Due to finances, I’m making homemade gifts this year. A few of the gifts I’m making are food gifts but I’m also making book safes (hollowed out books), you can use any old hardback book. Its pretty easy but takes some time and patience.

That’s fairly brilliant, actually. Maybe with some trinket inside, like a bag of those chocolate coins wrapped in gold foil.

Are the cut outs shaped to hold flasks or guns?

A million years ago I did the book thing with an x-acto knife and dogged determination. Any tips to spare my poor hands? Be assured, this was a book even it’s own mother wouldn’t read-- a compilation of statistical data on tires, from the seventies.

I make zero cost presents by identifying appropriate dried flowers, pods, and such and turning them into arrangements. It provided spending cash during my college years, in fact.

[Ortega commercial girl]“Why can’t we have both?”[/Ortega commercial girl]

Seriously though, I tried making one with an X-acto knife too and it was a complete failure. Is there a special tool you use? A Dremel or something maybe? -> clueless.

And yes, like Ashes, Ashes I would only ever use an entirely worthless book. If memory serves it was one of those “Reader’s Digest Condensed Books” or some tripe like that.

My local Half Price Books sells those Reader’s Digest books by the yard. I imagine that I could also ask if they have any books suitable for book safes…or I could browse the clearance racks specifically for this.

Very cool. My sister hollowed out a phone book a couple years ago to disguise a present to my brother. It would have worked better with something hard-covered for some stiffness, but it did the job.

Come to think of it, I’ve got a few small gifts I’m looking to disguise this year. Maybe I should see what the local library’s used book sale has to offer.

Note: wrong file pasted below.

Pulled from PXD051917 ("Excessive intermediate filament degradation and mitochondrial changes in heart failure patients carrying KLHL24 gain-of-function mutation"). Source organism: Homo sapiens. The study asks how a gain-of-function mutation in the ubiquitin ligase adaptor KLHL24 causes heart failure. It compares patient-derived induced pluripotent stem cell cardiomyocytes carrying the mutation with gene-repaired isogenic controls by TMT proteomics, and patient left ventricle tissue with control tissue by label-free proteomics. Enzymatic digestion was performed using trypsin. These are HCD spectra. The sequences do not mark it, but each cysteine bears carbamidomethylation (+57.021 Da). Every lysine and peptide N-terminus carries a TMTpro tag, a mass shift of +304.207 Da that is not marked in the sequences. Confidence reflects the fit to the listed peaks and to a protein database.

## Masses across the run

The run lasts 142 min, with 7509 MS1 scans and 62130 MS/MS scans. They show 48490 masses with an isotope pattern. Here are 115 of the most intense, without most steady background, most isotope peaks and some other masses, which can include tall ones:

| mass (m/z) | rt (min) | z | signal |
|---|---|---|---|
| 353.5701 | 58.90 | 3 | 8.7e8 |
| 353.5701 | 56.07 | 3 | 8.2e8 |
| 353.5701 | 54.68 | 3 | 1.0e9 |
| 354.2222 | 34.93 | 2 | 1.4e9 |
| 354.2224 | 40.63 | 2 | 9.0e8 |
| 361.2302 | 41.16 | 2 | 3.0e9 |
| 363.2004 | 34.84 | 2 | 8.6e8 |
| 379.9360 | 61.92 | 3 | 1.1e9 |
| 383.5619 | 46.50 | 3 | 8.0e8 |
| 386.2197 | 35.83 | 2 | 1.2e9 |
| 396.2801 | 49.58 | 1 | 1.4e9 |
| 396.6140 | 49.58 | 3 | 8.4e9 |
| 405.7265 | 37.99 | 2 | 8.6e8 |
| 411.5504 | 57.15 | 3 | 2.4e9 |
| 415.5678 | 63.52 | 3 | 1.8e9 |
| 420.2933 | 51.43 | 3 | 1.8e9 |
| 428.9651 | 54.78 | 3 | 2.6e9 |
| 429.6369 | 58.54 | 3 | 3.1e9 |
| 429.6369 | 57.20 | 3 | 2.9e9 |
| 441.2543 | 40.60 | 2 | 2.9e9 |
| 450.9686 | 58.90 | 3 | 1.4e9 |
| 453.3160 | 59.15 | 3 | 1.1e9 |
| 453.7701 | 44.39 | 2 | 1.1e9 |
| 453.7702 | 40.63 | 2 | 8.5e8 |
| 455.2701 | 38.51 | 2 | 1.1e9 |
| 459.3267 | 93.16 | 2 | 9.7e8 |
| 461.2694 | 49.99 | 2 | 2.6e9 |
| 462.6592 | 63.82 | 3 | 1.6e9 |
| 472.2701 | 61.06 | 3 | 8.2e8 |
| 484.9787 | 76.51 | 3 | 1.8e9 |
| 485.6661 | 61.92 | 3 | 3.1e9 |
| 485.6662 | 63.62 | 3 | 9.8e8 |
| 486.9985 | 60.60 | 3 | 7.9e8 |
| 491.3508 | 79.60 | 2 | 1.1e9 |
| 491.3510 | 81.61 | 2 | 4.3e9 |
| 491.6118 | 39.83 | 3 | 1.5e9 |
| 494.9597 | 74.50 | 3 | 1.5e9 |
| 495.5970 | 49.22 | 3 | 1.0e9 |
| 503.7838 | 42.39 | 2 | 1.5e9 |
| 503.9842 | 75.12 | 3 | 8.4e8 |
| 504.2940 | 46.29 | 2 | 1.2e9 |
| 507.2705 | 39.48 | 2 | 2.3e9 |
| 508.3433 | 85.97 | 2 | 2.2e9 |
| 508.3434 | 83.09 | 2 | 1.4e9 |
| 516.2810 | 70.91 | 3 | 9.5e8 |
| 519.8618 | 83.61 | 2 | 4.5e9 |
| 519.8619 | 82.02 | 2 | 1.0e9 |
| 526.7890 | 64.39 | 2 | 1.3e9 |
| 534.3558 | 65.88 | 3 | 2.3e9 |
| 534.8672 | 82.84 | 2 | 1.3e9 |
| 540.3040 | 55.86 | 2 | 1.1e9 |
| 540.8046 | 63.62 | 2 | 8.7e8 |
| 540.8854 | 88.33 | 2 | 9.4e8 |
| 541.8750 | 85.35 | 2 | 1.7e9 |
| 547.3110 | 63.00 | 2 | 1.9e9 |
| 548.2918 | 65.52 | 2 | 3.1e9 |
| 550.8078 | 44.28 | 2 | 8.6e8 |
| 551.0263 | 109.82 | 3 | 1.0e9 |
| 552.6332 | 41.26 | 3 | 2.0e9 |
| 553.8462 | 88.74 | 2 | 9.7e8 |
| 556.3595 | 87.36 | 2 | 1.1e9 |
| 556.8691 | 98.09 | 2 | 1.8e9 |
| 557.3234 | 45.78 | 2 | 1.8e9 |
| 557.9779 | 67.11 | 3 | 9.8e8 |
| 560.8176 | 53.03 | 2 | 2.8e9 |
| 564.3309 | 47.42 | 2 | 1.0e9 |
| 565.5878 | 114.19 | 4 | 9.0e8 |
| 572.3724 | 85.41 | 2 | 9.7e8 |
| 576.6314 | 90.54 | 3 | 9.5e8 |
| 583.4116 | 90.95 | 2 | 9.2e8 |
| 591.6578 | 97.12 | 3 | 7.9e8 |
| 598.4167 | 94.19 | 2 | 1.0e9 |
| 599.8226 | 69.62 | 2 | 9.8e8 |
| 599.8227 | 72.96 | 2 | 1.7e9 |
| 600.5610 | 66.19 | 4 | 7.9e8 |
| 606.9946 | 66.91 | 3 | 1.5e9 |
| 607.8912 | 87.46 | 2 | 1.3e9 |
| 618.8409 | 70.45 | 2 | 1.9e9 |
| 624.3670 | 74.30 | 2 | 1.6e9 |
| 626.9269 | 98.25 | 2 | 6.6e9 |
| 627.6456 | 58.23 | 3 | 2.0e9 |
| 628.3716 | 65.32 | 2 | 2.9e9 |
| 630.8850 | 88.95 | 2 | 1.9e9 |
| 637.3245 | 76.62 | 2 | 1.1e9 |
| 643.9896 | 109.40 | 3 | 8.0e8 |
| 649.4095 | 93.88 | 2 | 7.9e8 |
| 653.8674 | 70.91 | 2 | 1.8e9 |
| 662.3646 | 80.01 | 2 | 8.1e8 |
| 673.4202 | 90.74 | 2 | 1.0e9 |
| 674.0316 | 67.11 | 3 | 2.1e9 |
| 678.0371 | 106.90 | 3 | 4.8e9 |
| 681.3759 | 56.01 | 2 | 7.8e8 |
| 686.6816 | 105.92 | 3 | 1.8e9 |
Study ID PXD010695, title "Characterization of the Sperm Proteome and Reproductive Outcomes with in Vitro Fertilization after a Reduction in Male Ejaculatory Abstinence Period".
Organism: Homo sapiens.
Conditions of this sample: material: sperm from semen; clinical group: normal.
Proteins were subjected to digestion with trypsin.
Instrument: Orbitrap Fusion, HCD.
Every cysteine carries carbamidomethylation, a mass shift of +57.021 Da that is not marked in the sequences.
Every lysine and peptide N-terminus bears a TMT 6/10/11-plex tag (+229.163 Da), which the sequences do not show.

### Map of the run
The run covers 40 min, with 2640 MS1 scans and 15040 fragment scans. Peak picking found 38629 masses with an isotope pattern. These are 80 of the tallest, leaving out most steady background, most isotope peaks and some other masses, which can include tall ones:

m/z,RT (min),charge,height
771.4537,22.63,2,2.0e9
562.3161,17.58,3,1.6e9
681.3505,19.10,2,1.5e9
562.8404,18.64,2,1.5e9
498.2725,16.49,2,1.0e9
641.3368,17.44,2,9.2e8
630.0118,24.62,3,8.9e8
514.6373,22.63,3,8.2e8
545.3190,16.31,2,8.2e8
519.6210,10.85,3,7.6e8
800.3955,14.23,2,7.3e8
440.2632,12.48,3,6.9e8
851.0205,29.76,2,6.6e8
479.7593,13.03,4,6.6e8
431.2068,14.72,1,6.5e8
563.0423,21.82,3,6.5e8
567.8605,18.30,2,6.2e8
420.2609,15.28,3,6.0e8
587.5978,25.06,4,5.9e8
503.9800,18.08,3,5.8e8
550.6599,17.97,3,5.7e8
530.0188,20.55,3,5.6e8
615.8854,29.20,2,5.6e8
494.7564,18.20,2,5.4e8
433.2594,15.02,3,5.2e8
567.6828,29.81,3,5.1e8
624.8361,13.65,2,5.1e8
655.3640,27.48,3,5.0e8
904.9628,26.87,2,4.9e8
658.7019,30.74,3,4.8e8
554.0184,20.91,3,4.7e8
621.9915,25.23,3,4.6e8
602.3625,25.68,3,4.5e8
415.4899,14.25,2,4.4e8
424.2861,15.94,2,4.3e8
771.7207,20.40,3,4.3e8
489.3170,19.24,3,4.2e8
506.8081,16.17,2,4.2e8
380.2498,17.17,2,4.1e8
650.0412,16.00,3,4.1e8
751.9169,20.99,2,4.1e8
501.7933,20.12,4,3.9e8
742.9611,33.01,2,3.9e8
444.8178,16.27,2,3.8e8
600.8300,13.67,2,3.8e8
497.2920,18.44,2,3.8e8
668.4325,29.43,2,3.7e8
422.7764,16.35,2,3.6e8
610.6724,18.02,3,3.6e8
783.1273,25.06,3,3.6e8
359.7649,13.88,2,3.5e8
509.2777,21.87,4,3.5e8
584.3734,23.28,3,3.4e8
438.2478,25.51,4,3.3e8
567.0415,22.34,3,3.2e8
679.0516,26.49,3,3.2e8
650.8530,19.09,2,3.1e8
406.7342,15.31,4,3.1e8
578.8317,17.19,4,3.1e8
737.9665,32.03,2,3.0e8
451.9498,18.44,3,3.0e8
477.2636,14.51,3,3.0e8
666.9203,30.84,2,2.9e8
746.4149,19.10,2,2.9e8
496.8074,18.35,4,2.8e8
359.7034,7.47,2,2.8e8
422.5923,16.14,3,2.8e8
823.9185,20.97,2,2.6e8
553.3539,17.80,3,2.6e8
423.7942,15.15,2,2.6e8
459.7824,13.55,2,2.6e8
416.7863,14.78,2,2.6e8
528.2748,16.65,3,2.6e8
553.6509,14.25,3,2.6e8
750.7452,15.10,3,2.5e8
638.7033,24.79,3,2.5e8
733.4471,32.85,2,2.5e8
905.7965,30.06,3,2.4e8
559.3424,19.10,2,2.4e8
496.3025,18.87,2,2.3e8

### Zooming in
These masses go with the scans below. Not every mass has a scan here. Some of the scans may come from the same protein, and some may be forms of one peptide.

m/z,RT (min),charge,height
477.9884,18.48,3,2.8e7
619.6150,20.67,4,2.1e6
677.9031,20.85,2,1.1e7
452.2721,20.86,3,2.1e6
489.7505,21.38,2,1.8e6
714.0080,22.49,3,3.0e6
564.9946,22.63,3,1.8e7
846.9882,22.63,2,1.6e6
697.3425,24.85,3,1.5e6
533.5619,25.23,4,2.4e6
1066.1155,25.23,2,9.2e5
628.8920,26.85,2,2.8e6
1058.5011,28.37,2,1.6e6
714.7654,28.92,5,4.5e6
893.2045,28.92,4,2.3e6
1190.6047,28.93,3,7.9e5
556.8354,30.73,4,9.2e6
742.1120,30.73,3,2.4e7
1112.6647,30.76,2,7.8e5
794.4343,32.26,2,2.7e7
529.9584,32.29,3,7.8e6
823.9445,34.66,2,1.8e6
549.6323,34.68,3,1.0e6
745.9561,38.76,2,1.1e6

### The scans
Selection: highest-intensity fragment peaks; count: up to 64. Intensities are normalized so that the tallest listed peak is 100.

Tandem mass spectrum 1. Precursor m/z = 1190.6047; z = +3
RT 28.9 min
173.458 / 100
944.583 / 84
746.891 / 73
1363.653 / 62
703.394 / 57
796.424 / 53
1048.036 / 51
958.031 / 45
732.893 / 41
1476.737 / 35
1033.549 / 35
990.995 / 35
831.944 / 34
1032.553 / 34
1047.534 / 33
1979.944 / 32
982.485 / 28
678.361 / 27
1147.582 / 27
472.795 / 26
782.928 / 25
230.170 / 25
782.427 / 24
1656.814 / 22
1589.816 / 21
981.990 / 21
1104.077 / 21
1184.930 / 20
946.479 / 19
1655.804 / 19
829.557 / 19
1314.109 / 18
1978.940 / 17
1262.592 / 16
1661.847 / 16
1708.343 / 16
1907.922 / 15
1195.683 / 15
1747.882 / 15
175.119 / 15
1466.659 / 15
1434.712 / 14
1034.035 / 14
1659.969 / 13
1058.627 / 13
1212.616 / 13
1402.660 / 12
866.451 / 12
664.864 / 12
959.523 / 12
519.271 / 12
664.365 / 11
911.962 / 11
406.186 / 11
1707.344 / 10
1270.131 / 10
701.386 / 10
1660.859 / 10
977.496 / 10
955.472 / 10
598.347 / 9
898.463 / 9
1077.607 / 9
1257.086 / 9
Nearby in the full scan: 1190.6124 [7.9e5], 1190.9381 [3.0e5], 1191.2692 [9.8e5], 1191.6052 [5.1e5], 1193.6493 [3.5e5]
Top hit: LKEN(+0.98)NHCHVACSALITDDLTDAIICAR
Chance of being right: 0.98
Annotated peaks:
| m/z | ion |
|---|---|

I’ve got nothing to offer as far as no-cost gift ideas, though I have always been a fan of giving bargain-bin DVDs as cheap gifts. Sometimes, you can find something really good and even if you can’t a lot of the cheap sci-fi and horror films double as unintentional comedies.

Once, as a gift, I borrowed (with permission) my mother’s list of phone numbers. I very carefully typed the names and numbers out. We had a typewriter and typing paper at home, so my gift was my labor. Another time, I typed out a lot of recipes that were handwritten, and the various scraps of paper were dirty and disintegrating. Again, my gift was my labor. Both times, my mother was extremely appreciative.

My grandmother used to buy high-end skin care & cosmetics for herself and give me the free “Gift with Purchase” they usually offer. Usually a cosmetic bag with travel-size products in it. I freakin’ LOVED those gifts.

(Not a “no budget” gift since she spent plenty of $ on the product, but still.)

I made my daughter a mocha brown sugar body scrub out of items I had in the kitchen and put it all in a jelly jar. She’ll love it and it didn’t cost me anything since it was all leftovers from making the cookies. It would probably go to waste anyway since we rarely bake anymore.

I used a box cutter and an exacto knife, its slow going though. Its easier if you find a book with thicker cotton like paper, the worst was thin glossy paper (I made three). I googled it and found instructions online which made it easier. I lined the hole with felt. I think you’d need either a special tool or a LOT of patience to make a specific shape.